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    Expression of the chimeric MC4R/CB1R receptors. (A) Total receptor expression was determined in COS-7 cells with N-terminally HA- and C-terminally FLAG-tagged (HAF) constructs using a sandwich ELISA approach. N-terminally HA-tagged MC4R-WT served as negative control (MC4R-WT-NHA, white bar). The CB1R shows decreased total expression levels compared with the MC4R-WT (32%). The MC4R/CB1R chimeras have comparable total expression levels. The values are calculated per mg/ml protein and shown as percentage of the MC4R-WT expression (absorption (492/620) per mg/ml protein: 0.9±0.21). Data are means±s.e.m. of three or more independent experiments performed in triplicates. (B) For determination of cell surface expression, N-terminally HA-tagged receptors were measured in intact COS-7 cells. The MC4R-WT C-terminally FLAG-tagged served as negative control (MC4R-WT-FLAG, white bar). The chimeras chim1, chim2, and chim3 showed impaired and chim4 slightly decreased cell surface expression. We therefore excluded chim1, chim2, and chim3 from further functional experiments (marked with *). Values are given as percent of MC4R-WT expression (absorption (492/620): 0.6±0.18 set as 100%). Data are means±s.e.m. of three or more independent experiments performed in six replicates.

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    Signaling of the chimeric MC4R/CB1R receptors. cAMP accumulation was measured in COS-7 cells using the AlphaScreen technology. Cells were stimulated with 100 nM NDP-α-MSH. All tested chimeras show increased basal and ligand-induced cAMP accumulation compared with the MC4R-WT, with the exception of chim4, which had no significant increase in ligand-independent activity. The empty pcDps-vector served as negative control (MOCK) marked with dashed line. Values are given in percentage of MC4R-WT signaling marked with solid line (MC4R-WT 93.7±11.94 nM was set as 100%). Data are means±s.e.m. of three independent experiments performed in triplicates.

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    Dimerization of the chimeric MC4R/CB1R receptors. To investigate dimerization by sandwich ELISA, COS-7 cells were transiently co-transfected with equal amounts of N-terminally HA-tagged constructs and C-terminally FLAG-tagged constructs. The FLAG-tagged receptors attach to the FLAG-antibody-coated 96-well plate. The dimerization capacities were measured via the N-terminally HA-tagged receptor as an increase in optical density (mean absorption (492/620)). The N-terminally HA-tagged MC4R transfected alone served as negative control (MC4R-WT-NHA, white bar). N-terminally HA- and C-terminally FLAG-tagged MC4R (MC4R-WT-HAF) and the MC4R-WT homodimer (MC4R-WT-NHA+MC4R-WT-FLAG) served as positive controls (black bars). The CB1R is not able to form homodimers (Rediger et al. 2009). Chim4 and chim6 show slightly decreased (69 and 67%) and chim5 and chim7 greatly decreased (39 and 31%) dimerization capacity compared with WT. The values are calculated per mg/ml protein and shown as percentage of the MC4R-WT homodimer (absorption (492/620)/mg/ml protein: 0.6±0.14). Data are means±s.e.m. of four or more independent experiments performed in triplicates.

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    Functional investigation of the pathogenic MC4R mutation His158Arg and the artificial mutation His158Ala. (A) cAMP accumulation was measured in COS-7 cells using the AlphaScreen technology. Cells were stimulated with 1000 nM of the endogenous ligand α-MSH. Both mutants shows increased basal and ligand-induced cAMP accumulation compared with the MC4R-WT. Values are given in percentage of MC4R-WT signaling (MC4R-WT 153.5±34.10 nM was set as 100%). Data are means±s.e.m. of three independent experiments performed in triplicates. (B) Dimerization of MC4R mutant His158Arg and His158Ala was investigated using transiently co-transfected COS-7 cells with equal amounts of N-terminally HA-tagged constructs and C-terminally FLAG-tagged constructs. The FLAG-tagged receptor attached to the FLAG antibody-coated 96-well plate. The dimerization capacities were measured via the N-terminally HA-tagged receptor as an increase in optical density (mean absorption (492/620)). The N-terminally HA-tagged MC4R served as negative control (MC4R-WT-NHA, white bar). N-terminally HA- and C-terminally FLAG-tagged MC4R (MC4R-WT-HAF) and the MC4R-WT homodimer (MC4R-WT-NHA+MC4R-WT-FLAG) served as positive controls (black bars). Both MC4R-His158Arg and MC4R-His158Ala show decreased (56 and 64%) dimerization capacity compared with MC4R-WT. The values are calculated per mg/ml protein and shown as percentage of the MC4R-WT homodimer (absorption (492/620)/mg/ml protein: 0.3±0.03). Data are means±s.e.m. of four independent experiments performed in triplicates.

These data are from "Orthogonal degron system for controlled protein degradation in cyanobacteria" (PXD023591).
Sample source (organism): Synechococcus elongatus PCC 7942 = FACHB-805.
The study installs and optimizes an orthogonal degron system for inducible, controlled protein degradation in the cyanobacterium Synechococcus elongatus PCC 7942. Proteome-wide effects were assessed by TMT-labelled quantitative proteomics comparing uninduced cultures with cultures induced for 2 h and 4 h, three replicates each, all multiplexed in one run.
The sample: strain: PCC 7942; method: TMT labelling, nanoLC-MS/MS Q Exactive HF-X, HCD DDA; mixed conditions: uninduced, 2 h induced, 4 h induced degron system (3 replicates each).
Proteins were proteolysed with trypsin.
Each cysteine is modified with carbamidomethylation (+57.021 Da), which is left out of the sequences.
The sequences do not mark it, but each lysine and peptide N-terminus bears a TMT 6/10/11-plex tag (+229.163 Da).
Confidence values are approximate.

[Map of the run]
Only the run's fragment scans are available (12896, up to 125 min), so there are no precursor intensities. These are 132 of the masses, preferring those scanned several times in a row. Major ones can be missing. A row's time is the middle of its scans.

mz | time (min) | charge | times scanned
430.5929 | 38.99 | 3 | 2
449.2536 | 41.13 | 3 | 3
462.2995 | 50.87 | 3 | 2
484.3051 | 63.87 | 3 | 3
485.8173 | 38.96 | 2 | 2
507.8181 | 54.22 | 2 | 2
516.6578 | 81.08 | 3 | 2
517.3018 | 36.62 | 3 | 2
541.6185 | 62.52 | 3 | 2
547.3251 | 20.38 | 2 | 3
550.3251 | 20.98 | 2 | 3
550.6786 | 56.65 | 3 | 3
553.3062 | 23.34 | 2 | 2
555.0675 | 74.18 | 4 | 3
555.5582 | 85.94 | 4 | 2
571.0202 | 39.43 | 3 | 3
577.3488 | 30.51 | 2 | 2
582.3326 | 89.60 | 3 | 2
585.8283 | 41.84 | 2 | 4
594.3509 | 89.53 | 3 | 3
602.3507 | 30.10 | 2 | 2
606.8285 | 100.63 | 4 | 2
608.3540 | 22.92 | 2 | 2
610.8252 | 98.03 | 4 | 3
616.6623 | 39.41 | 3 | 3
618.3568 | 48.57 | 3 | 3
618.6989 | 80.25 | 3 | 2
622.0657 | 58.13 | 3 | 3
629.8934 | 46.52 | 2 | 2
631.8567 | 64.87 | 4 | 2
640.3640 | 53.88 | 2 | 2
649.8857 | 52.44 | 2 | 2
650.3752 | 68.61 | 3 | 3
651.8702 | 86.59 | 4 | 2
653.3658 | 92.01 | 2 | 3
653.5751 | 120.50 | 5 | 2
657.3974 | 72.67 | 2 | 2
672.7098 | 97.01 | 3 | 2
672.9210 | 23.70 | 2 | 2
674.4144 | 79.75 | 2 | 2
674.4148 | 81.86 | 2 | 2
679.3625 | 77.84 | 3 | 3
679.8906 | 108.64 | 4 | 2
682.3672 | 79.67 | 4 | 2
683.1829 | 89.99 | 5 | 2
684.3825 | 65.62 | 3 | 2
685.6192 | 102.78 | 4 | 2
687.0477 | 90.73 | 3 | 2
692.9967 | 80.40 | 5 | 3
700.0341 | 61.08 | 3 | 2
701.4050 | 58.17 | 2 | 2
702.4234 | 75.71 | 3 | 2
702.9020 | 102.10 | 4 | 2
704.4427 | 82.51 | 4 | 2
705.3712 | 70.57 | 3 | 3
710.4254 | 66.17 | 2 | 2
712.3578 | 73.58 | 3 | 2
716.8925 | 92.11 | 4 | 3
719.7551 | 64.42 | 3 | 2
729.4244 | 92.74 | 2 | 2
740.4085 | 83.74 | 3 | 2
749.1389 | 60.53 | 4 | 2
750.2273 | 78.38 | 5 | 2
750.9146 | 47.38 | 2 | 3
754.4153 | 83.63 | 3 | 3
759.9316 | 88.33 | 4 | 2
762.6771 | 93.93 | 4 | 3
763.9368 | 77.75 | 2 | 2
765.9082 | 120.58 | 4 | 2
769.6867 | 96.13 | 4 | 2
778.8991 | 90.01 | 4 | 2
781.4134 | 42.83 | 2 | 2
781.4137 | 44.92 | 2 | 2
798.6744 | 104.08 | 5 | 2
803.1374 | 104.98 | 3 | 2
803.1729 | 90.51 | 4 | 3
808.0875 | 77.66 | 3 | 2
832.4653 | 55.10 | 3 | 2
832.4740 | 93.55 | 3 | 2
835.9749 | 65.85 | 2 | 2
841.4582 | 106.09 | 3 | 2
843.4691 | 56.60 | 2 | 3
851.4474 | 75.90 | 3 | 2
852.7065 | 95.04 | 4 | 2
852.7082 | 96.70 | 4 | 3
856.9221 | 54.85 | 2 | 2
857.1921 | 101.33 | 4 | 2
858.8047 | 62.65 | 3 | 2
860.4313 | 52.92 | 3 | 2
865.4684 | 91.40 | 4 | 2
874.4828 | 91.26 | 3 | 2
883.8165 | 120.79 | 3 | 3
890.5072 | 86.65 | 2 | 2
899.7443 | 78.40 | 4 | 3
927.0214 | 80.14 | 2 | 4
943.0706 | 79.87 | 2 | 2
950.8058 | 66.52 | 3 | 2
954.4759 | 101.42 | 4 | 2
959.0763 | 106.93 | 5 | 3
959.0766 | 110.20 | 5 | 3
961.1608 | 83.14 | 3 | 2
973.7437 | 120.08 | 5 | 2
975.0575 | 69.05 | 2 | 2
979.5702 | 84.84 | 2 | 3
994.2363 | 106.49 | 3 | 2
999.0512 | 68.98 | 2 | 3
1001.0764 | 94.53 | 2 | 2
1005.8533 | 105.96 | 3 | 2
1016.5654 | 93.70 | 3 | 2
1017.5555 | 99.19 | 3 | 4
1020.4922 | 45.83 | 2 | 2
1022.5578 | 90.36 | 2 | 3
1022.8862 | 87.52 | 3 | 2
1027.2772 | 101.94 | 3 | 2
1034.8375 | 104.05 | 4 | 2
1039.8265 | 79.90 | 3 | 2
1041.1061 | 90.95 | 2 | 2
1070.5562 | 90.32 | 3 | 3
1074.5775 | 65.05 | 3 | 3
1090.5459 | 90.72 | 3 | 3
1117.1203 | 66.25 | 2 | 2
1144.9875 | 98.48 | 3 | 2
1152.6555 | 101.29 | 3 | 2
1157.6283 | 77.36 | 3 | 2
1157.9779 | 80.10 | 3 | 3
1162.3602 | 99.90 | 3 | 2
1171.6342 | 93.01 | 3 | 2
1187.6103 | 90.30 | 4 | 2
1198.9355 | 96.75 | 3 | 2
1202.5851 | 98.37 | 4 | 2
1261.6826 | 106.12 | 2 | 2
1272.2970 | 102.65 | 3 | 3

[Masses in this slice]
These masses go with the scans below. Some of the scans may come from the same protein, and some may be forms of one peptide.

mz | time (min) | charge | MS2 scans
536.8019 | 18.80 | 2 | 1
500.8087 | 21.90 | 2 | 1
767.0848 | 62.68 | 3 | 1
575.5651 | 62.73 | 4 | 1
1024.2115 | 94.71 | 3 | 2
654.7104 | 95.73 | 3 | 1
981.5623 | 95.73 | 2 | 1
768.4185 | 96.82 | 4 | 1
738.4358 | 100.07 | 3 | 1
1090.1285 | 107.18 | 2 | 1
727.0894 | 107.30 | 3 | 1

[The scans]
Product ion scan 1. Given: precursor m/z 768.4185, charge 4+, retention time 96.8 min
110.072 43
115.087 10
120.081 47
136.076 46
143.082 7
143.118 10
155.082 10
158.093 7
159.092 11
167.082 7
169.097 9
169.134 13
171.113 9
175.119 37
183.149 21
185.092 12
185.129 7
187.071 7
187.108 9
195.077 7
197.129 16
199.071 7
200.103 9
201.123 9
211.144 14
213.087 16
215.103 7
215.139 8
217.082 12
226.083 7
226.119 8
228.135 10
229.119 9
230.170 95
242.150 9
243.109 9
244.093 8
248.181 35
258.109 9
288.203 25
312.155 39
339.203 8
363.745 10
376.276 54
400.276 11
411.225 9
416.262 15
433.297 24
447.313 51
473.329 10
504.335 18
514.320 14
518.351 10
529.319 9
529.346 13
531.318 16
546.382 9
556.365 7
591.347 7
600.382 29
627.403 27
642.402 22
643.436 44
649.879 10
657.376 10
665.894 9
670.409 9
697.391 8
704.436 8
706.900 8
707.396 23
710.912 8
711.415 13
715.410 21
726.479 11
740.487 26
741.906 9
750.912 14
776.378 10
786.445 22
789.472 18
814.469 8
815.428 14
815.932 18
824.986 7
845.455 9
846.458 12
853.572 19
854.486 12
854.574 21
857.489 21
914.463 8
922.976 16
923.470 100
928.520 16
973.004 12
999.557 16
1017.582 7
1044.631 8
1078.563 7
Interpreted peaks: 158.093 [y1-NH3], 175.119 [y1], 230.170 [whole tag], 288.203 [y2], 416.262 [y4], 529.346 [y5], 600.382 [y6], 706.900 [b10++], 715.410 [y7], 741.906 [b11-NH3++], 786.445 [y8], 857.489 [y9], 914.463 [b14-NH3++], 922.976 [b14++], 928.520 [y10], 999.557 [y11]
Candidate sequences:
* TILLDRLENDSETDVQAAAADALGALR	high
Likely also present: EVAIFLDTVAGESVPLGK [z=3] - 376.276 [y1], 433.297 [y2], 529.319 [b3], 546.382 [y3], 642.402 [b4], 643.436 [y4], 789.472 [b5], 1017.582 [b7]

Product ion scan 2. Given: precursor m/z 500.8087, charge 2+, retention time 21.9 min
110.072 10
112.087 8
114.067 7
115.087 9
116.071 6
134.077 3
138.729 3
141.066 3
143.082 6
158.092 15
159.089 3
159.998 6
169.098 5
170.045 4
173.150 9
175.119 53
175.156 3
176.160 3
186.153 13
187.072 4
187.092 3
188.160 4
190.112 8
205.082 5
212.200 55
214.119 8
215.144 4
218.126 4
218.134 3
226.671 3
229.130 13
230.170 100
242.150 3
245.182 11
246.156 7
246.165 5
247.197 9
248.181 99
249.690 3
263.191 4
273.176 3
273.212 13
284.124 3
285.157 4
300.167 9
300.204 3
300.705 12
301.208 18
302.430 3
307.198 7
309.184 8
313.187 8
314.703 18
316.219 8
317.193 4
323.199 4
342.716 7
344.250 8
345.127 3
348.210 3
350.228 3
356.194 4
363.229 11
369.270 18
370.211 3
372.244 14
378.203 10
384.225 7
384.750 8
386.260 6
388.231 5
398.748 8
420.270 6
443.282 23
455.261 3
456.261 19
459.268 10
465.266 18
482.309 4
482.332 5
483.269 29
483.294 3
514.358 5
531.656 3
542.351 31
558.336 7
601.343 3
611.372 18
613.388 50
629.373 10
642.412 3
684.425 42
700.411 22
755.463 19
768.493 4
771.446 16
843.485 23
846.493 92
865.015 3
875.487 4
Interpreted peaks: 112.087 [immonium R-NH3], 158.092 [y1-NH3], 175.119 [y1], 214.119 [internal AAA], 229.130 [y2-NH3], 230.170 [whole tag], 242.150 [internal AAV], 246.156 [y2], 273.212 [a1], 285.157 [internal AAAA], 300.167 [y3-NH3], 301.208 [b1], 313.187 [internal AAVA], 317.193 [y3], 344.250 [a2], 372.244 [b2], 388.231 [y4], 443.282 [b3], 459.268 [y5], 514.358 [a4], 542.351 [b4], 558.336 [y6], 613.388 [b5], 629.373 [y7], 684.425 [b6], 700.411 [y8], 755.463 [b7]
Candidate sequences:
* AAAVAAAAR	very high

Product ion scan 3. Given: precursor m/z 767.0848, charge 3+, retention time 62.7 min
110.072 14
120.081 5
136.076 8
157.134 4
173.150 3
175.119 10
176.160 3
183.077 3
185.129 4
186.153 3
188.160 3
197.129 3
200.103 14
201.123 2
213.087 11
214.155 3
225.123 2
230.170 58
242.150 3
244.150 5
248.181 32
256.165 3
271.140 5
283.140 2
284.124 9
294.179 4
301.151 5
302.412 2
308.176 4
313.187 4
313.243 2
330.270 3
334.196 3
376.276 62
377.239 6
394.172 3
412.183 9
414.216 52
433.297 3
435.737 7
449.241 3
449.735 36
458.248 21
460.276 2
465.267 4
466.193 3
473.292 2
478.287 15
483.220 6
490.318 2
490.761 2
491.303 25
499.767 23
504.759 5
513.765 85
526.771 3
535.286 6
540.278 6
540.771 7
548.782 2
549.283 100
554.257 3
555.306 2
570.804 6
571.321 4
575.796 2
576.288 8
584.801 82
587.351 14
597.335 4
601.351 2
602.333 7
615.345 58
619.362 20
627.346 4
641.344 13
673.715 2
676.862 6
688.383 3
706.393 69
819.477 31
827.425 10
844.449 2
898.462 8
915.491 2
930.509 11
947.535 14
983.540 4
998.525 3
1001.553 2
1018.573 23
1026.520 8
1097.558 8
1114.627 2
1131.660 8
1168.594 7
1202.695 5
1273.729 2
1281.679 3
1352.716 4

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    Structural implications from a MC4R homology model. Our aim was to induce MC4R dimer dissociation by substituting specific CB1R fragments into the potential MC4R–MC4R dimer interface, in order to identify protomer–protomer contacts and to compare functional properties between monomeric vs dimeric MC4R. Therefore, it was important to maintain the capacity of chimeric receptors to couple Gs such as wild-type MC4R and to avoid modifying the coupling specificity of MC4R for Gs by constructing chimeric receptors. The CB1R is a Gi- and Gs protein coupling GPCR (Howlett et al. 1986) and is known from GPCRs such as the β-adrenergic receptor 2 (ADRB2) that the essential amino acids for Gi and Gs coupling are similar. One of these residues is Phe139 at the ICL2 of ADRB2, which is leucine 155 at the corresponding position of MC4R. Both amino acids are hydrophobic and conservation of Phe/Leu residues at this position has been reported, based on comparison of different family A GPCRs (Rasmussen et al. 2011). In the chimeric receptor variants MC4R/CB1R, a leucine is also localized at the corresponding position (supporting information, Supplementary Figure S1). This indicates that the Gs coupling capacity at this position is also probably maintained in the chimeric receptors. Substituted helices or receptor regions (e.g. MC4R chim7) are highlighted by different colors in the structural MC4R homology model. Our experimental data suggest that the MC4R homodimeric constellation is partially inhibited by substitutions at the transition between ICL2 and TMH3 (red). In the natural MC4R variant His158Arg tested here, it is of special note that the corresponding CB1R amino acid is Lys225 (CB1R sequence number), which is also positively charged like the arginine MC4R variant. The solid line marked homodimer formation of the MC4R-WT. This single substitution, as well as the variant His158Ala, leads to partial dissociation of MC4R dimers, thus confirming the importance of MC4R ICL2 for dimeric organization.